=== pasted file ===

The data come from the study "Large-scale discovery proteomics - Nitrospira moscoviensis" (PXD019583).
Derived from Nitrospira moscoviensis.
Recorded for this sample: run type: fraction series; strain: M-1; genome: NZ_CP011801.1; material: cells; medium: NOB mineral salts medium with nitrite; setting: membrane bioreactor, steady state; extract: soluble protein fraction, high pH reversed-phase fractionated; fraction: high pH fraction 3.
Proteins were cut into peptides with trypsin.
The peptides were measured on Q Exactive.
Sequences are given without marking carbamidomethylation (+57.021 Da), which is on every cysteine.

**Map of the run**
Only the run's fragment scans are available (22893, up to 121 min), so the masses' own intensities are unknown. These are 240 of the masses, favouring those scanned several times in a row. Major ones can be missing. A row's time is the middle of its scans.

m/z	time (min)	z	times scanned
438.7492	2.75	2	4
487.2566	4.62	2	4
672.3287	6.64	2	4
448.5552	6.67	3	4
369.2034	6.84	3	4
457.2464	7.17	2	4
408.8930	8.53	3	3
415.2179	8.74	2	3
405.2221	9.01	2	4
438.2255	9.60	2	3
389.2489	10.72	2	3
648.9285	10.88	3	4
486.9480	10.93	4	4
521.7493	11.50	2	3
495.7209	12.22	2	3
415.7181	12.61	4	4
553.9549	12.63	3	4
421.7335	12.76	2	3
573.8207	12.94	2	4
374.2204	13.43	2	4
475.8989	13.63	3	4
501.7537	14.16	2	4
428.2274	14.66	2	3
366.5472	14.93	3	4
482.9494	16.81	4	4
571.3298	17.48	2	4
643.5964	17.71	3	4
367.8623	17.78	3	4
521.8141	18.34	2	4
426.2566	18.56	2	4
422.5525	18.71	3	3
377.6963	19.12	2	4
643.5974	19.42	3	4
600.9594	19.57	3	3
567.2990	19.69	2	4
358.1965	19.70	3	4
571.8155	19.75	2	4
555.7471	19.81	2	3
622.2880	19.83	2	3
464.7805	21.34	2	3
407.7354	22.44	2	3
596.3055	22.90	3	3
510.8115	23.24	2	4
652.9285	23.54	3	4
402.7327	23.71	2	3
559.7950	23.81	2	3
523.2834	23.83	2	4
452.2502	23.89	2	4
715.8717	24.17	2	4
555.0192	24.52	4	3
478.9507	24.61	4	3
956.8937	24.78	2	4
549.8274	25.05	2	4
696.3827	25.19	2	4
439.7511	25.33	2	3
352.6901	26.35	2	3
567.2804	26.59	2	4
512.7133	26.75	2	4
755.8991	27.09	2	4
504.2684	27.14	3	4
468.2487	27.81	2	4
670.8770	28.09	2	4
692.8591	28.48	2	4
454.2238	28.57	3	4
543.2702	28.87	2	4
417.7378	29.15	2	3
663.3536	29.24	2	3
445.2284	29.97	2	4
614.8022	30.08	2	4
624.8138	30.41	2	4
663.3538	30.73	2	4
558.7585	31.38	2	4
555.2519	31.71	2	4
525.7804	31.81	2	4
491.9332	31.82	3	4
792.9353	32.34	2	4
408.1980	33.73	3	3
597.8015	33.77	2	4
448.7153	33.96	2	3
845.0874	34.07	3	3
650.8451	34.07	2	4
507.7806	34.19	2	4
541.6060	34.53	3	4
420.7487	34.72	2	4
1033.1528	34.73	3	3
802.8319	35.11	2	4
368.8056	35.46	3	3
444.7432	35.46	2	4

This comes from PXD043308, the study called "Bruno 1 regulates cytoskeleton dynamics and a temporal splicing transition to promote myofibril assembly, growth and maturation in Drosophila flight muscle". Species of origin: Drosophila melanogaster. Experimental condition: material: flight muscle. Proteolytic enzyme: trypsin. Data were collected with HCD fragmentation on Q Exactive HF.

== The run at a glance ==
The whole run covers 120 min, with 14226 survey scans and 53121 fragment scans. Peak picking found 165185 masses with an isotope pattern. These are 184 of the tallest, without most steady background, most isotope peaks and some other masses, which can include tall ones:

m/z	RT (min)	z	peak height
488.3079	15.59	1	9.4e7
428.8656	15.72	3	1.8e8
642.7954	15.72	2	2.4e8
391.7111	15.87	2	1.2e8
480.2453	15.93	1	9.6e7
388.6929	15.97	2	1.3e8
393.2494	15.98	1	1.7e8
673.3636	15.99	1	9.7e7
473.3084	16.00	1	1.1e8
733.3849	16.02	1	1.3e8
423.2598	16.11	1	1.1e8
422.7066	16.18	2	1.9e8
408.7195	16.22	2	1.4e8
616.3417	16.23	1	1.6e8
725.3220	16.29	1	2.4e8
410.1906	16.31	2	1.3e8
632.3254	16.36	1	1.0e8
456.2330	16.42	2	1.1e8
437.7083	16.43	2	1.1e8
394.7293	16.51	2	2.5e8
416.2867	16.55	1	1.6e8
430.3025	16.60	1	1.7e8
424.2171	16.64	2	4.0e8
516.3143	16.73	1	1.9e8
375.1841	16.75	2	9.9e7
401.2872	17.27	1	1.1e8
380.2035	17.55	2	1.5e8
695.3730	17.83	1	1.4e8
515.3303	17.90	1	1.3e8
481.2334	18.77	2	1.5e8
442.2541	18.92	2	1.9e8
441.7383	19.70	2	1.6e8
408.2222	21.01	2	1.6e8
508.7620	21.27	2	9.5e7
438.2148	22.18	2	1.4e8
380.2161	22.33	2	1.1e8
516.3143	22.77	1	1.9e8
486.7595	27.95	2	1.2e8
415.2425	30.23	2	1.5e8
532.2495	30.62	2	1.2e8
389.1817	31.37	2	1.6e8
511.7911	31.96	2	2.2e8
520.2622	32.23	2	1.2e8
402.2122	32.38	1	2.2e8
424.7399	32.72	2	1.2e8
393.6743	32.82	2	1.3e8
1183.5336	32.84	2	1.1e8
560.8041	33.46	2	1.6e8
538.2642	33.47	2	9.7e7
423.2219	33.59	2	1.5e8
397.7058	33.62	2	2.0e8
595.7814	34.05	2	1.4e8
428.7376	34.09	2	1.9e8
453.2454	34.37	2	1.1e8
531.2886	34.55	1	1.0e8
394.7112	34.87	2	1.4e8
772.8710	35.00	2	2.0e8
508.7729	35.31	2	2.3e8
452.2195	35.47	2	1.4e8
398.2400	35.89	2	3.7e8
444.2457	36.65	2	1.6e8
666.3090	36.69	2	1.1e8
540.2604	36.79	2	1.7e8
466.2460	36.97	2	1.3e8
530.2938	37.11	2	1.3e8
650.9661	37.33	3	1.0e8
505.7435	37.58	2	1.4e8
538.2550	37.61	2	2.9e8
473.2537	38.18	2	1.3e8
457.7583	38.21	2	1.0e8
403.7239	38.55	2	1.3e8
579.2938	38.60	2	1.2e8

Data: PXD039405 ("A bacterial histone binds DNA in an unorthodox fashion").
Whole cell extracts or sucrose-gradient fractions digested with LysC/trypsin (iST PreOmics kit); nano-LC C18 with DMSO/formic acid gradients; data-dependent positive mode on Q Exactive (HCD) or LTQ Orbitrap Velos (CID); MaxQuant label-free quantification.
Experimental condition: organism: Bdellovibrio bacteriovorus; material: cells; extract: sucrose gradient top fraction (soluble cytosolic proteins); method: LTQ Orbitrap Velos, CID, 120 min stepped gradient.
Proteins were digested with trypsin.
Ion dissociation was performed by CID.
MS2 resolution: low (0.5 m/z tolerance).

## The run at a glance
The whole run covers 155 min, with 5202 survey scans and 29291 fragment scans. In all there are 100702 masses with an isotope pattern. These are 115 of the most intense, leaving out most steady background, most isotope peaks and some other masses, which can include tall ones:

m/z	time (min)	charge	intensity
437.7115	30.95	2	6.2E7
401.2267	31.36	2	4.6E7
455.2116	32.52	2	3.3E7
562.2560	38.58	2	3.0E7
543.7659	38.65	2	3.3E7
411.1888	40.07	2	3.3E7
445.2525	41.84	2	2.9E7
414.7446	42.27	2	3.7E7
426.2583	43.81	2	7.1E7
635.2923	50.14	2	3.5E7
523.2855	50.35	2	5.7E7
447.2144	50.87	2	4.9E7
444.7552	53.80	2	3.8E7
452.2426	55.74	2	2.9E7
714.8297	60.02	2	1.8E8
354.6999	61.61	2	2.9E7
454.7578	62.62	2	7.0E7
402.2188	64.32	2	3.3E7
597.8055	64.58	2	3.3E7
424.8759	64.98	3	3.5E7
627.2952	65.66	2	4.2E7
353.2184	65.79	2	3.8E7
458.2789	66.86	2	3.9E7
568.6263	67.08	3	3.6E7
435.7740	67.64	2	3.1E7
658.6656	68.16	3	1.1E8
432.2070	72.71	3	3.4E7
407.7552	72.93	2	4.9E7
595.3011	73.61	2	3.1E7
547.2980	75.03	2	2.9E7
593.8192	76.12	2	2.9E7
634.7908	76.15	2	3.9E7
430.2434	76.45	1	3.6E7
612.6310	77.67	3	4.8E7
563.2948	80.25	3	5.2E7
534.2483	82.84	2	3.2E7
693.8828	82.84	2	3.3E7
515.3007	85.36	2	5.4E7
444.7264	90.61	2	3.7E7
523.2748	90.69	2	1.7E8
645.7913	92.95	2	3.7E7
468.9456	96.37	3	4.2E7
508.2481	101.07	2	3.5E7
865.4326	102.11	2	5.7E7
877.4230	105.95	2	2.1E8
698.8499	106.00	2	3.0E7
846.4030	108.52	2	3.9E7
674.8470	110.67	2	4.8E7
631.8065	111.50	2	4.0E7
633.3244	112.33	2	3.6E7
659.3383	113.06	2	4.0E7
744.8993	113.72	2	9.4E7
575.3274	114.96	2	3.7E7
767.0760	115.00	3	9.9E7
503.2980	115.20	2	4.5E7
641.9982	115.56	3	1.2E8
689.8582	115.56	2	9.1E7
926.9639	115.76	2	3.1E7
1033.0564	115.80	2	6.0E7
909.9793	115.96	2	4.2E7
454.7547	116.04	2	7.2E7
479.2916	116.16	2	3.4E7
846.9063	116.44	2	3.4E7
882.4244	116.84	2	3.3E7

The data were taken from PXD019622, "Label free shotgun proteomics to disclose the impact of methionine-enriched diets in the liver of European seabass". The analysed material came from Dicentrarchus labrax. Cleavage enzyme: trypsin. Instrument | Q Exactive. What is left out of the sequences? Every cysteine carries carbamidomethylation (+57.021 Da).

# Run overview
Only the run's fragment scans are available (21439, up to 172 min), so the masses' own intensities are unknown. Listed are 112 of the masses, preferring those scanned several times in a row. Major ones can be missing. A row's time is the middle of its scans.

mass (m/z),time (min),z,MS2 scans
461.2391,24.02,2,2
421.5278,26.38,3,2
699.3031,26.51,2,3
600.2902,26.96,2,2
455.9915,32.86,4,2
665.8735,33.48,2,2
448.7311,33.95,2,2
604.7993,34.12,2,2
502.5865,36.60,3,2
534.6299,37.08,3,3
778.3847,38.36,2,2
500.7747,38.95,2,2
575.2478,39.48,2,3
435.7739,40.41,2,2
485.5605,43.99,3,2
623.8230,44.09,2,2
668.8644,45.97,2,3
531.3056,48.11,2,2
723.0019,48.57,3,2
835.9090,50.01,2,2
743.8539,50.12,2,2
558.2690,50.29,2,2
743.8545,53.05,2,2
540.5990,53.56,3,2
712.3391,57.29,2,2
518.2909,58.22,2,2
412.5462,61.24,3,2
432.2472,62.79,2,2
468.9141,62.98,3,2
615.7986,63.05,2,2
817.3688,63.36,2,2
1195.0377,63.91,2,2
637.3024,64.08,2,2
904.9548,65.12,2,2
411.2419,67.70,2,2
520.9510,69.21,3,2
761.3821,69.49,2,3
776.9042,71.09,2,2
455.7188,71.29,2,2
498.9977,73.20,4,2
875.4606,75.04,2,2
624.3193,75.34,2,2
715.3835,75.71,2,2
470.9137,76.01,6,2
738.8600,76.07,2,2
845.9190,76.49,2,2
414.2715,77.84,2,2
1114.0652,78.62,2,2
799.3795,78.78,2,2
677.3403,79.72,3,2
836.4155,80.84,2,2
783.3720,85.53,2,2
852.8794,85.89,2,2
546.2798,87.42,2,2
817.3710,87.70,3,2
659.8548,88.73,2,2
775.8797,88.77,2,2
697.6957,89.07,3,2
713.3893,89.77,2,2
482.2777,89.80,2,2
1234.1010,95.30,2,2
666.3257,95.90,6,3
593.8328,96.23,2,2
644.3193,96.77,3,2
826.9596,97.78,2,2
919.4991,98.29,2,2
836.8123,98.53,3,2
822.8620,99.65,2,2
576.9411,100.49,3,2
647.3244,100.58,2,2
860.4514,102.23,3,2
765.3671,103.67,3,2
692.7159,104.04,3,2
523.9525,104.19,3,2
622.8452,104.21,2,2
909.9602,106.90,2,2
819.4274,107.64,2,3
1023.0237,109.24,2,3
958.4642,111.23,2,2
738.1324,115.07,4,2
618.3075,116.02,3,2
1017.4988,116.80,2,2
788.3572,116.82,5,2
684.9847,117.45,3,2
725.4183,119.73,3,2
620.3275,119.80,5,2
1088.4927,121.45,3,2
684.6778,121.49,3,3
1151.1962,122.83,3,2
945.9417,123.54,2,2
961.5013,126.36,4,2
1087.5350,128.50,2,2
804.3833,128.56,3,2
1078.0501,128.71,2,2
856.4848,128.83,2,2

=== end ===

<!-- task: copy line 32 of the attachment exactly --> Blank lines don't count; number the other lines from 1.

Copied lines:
428.2274	14.66	2	3